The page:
Divorce is a personal decision – no one other than you or your spouse can make that decision. Most of us want to look back on the decision to divorce and to feel with a high degree of certainty that we did what we could to make the marriage work and that divorce was the best decision we could make at the time.
My current guest, Suzy, has been divorced now for about two years and was married for thirteen. It took her a long time to decide that divorce was the right decision and it took her a long time actually get divorced. The process she went through means she can look back on her decision and have no regrets. It was absolutely the right decision for her. Here’s Suzy:
What’s my view of divorce now? I think that’s a hard question.
I don’t think you can put that on somebody and say, “You shouldn’t get divorced.” That’s pretty extreme to be in a sexless marriage and a loveless marriage and have religion on top of that. I hear that people get divorced for reasons that are, “OK, you’re unhappy,” and I do wonder about that. Are we really putting our whole heart into figuring this out?
I’m not like, “If you’re unhappy, get out.” I don’t feel that’s true. I think we can take divorce as an easy out. It is good to allow space in there, to take care of yourself, see a therapist or a coach or whatever and figure yourself out, because getting a divorce, you ain’t going to figure yourself out. You’re the same person before and after.
I think it’s a process, and it was for me, a huge process. But I think during that two year legal separation, if my husband had flown out and said, “Guess what? I’m gay. There’s a huge dilemma in my life. I’m working it out. I am so sorry. Please move to Washington, D.C. I will pay to move you to Washington, D.C. so that we can join therapy together and figure out what’s the best thing for our family,” if he had come forward, I think the outcome would have been very different.
I’m not saying we would have stayed together, because he’s gay, but maybe we would’ve lived in the same place and he could have seen the kids more. But he never did that.
So, allowing that space helped me to walk away from it regret-free. I did absolutely everything I could do and this is the right outcome. So, I’m very grateful for the space. I think people should do that rather than rushing in. I know people that are like, “Yeah, I’ll be divorced in a month.” I’m like, “Oh, my God.” A month? You can figure out all of this shit in a month after a 20-year marriage? You just can’t do that.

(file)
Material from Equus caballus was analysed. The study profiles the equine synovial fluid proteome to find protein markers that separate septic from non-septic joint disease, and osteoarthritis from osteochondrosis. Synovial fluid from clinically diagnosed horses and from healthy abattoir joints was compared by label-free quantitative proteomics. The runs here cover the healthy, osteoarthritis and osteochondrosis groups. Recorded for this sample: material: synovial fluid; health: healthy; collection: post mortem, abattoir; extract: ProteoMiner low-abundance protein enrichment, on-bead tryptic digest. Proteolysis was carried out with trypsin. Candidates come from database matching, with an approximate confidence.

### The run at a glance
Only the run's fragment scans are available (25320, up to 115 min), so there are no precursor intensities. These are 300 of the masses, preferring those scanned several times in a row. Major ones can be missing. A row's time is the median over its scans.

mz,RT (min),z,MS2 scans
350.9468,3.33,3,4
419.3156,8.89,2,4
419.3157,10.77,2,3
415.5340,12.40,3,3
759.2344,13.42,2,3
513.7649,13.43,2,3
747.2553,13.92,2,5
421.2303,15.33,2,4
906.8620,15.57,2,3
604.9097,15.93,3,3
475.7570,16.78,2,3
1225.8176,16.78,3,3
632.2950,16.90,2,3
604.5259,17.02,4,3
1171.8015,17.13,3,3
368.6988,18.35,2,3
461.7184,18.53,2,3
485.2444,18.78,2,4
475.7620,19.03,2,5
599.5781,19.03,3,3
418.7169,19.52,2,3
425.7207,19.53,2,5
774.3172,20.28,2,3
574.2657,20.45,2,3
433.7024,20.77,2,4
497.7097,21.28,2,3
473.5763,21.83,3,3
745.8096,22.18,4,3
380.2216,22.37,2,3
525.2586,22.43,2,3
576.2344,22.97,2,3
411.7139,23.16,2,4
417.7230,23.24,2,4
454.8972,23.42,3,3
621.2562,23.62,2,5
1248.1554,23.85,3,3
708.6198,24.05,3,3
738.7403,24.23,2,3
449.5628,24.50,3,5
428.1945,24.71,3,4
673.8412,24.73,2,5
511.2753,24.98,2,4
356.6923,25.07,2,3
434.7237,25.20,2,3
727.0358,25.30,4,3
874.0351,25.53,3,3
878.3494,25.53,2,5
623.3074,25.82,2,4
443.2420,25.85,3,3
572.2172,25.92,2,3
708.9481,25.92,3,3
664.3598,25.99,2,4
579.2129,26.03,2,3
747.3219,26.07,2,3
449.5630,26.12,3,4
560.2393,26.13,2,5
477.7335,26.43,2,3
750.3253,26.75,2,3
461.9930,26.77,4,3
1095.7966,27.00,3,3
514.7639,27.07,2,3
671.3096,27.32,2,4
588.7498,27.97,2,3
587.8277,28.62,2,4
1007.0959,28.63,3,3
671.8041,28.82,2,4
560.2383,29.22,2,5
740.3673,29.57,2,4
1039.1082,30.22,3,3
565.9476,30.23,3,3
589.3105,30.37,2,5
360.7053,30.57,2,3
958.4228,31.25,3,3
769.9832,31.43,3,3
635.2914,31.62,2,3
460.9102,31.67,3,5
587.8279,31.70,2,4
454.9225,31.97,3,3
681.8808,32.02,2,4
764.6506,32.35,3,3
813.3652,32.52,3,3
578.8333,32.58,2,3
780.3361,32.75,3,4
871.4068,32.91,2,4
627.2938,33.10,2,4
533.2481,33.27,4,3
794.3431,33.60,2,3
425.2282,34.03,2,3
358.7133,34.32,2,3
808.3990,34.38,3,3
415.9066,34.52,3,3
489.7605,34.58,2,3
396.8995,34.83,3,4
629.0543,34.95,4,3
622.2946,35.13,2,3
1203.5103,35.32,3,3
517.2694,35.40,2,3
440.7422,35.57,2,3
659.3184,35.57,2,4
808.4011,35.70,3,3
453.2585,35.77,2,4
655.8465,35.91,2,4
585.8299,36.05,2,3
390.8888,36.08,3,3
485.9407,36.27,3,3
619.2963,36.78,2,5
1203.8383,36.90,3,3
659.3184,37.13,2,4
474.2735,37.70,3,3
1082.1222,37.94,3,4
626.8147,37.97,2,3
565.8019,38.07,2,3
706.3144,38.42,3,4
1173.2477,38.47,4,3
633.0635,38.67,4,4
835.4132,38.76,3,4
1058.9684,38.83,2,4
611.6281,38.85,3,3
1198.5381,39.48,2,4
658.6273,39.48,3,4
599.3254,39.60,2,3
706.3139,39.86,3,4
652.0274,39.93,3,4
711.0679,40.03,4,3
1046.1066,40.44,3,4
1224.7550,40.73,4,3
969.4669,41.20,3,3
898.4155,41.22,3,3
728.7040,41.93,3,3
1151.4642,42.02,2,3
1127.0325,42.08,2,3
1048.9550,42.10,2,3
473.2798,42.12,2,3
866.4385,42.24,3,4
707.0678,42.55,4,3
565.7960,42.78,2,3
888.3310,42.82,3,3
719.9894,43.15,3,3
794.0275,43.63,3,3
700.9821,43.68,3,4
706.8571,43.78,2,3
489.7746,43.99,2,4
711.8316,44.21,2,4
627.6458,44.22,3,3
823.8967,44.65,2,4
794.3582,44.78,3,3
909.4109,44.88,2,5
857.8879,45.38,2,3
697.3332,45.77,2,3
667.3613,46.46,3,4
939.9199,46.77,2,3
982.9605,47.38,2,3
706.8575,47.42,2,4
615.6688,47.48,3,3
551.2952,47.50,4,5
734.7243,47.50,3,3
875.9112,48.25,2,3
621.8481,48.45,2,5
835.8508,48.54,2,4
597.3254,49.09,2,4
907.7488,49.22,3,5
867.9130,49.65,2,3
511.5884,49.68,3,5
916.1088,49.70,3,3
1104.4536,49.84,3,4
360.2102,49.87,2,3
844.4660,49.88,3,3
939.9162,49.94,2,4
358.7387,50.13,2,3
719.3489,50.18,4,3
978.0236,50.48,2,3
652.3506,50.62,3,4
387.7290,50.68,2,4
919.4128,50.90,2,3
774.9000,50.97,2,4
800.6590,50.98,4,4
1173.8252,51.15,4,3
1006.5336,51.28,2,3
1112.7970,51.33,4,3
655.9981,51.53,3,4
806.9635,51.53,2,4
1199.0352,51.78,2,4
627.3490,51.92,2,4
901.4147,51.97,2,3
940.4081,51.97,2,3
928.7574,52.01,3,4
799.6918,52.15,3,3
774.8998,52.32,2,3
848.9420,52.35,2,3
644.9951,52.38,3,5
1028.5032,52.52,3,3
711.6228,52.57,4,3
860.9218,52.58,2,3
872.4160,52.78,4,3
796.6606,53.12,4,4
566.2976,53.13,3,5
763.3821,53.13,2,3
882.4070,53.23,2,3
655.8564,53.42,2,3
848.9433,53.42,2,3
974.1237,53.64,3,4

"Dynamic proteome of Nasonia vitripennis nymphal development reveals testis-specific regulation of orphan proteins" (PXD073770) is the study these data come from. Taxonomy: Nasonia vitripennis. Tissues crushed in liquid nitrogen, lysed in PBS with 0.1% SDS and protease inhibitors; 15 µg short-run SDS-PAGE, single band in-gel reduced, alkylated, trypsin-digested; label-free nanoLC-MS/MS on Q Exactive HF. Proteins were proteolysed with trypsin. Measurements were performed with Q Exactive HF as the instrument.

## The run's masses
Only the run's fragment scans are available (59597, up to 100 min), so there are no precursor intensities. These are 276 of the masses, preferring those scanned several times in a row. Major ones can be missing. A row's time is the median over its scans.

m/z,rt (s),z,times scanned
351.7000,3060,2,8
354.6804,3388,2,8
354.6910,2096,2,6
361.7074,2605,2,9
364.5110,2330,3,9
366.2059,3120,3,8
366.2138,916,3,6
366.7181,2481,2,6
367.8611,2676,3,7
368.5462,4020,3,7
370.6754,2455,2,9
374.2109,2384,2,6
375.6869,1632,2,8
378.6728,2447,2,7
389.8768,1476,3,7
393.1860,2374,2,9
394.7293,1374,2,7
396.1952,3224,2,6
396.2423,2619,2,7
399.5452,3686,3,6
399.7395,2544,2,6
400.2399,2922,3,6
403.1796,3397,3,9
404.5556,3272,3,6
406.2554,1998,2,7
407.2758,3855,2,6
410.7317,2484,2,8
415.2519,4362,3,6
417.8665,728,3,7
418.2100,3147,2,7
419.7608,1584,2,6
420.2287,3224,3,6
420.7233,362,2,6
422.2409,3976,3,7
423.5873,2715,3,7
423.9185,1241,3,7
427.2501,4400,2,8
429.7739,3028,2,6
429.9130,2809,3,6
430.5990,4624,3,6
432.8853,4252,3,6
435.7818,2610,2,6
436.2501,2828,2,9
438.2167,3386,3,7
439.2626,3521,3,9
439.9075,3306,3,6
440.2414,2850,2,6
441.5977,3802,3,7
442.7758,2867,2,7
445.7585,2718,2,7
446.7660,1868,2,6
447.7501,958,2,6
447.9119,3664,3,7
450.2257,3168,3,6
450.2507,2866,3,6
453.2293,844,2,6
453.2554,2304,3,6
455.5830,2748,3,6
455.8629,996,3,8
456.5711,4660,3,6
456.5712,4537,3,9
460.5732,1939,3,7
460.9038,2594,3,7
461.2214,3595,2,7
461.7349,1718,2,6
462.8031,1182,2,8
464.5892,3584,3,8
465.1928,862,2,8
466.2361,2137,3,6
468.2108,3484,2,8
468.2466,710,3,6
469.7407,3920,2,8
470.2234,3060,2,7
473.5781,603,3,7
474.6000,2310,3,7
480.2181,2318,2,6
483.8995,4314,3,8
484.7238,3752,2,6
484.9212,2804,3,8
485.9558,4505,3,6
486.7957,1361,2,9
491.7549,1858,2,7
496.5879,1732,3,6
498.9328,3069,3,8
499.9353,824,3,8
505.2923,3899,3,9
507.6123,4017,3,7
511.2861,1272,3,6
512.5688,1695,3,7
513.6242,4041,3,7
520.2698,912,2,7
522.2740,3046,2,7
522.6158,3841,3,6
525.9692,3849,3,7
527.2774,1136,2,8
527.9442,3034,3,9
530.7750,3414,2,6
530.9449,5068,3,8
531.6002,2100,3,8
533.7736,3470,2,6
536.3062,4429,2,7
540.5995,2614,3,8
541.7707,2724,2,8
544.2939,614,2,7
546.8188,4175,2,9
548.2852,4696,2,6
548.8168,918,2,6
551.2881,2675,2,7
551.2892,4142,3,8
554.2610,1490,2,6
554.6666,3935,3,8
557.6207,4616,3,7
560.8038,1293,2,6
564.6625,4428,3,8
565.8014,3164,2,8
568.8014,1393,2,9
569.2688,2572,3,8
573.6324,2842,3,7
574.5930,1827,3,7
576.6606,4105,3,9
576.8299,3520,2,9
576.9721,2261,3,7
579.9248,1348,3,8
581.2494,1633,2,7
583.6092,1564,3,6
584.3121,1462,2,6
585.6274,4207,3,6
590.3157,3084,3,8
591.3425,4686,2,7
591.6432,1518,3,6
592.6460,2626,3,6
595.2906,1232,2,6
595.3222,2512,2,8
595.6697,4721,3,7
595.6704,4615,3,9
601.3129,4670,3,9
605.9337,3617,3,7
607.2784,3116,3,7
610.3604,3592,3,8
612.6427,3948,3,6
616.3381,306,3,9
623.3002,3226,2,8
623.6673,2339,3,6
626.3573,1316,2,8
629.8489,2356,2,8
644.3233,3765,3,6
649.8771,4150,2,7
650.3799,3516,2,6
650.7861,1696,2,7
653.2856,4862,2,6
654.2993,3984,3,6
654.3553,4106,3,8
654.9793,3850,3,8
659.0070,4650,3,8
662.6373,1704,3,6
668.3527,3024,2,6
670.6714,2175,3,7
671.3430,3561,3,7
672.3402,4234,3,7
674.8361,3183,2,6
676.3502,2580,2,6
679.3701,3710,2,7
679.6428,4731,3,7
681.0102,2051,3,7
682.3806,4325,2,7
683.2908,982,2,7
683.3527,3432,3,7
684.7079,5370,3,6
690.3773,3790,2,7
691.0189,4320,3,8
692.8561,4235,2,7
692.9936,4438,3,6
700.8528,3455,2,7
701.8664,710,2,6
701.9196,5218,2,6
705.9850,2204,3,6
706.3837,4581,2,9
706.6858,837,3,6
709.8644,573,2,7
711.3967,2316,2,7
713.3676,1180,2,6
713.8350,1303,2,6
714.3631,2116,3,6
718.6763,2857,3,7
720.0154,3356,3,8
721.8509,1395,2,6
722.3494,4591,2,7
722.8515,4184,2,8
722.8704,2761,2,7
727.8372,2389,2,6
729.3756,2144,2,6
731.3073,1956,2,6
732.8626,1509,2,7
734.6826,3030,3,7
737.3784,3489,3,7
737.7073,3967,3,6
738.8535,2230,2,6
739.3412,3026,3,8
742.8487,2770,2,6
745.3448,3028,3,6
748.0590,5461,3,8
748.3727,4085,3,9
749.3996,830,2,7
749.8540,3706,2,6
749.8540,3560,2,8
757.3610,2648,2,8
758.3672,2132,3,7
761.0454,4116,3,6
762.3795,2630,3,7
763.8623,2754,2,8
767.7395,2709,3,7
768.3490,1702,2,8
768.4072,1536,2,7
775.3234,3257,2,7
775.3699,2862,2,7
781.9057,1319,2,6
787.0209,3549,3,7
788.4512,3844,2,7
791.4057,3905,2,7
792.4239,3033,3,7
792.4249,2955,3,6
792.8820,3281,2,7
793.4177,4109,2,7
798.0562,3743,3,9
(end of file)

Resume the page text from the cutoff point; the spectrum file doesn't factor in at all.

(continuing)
I think deciding to divorce depends on what you want out of your life. Some people can live within, “OK, this is not even a marriage, but we’re both getting payoff on some degree and I’m OK with that.” I know people that are seriously alright with that. I’m just not one of those people.
I want the real deal or I don’t want anything at all and having experienced a bad marriage, I never want to replay that. I’d rather live how I’m living now and live in an apartment counting my pennies. I’d much rather live that way.
It’s just, “What kind of person are you?” I had to figure that out for myself.
I don’t think any of us are in a position to judge if another person should end their marriage – there are some situations where it may be very understandable but for others, there’s no way for us to look in from the outside and appreciate what being in that particular marriage truly means. And as Suzy says, the marriage that works for some, doesn’t work for others.
I like Suzy’s message of the importance of taking some time to figure it out and to decide what’s best for you. Some people take that time during a lengthy separation, as Suzy did. For others this time of contemplation can happen during the marriage so while the eventual legal divorce process may appear short and quick, the emotional process has been lengthy and may still be on-going.
I don’t think this applies only to the person who made the decision. Since it’s about accepting the end of your marriage, it would apply regardless of who initiated the divorce. Certainly, if your spouse initiated the divorce, the timing of figuring out what’s best for you is different and it would feel very different since it may have been forced on you but it’s still going to take time. And all too often we don’t give ourselves enough time.
Did you feel rushed or pressured going through your divorce? What did you do to allow yourself more time?
This is the last post in Suzy’s story and I’d like to thank her for sharing her journey, especially for talking about the lack of intimacy. My sense is that it’s not a rare issue but is one that isn’t discussed openly.
My next guest is Missy who blogs at Far From Flawless Life. Missy talks about being in an emotionally and verbally abusive marriage, opening up to her family about what was going on, her strong Christian faith, co-parenting and step-parenting because Missy has now remarried to Mr. Wonderful.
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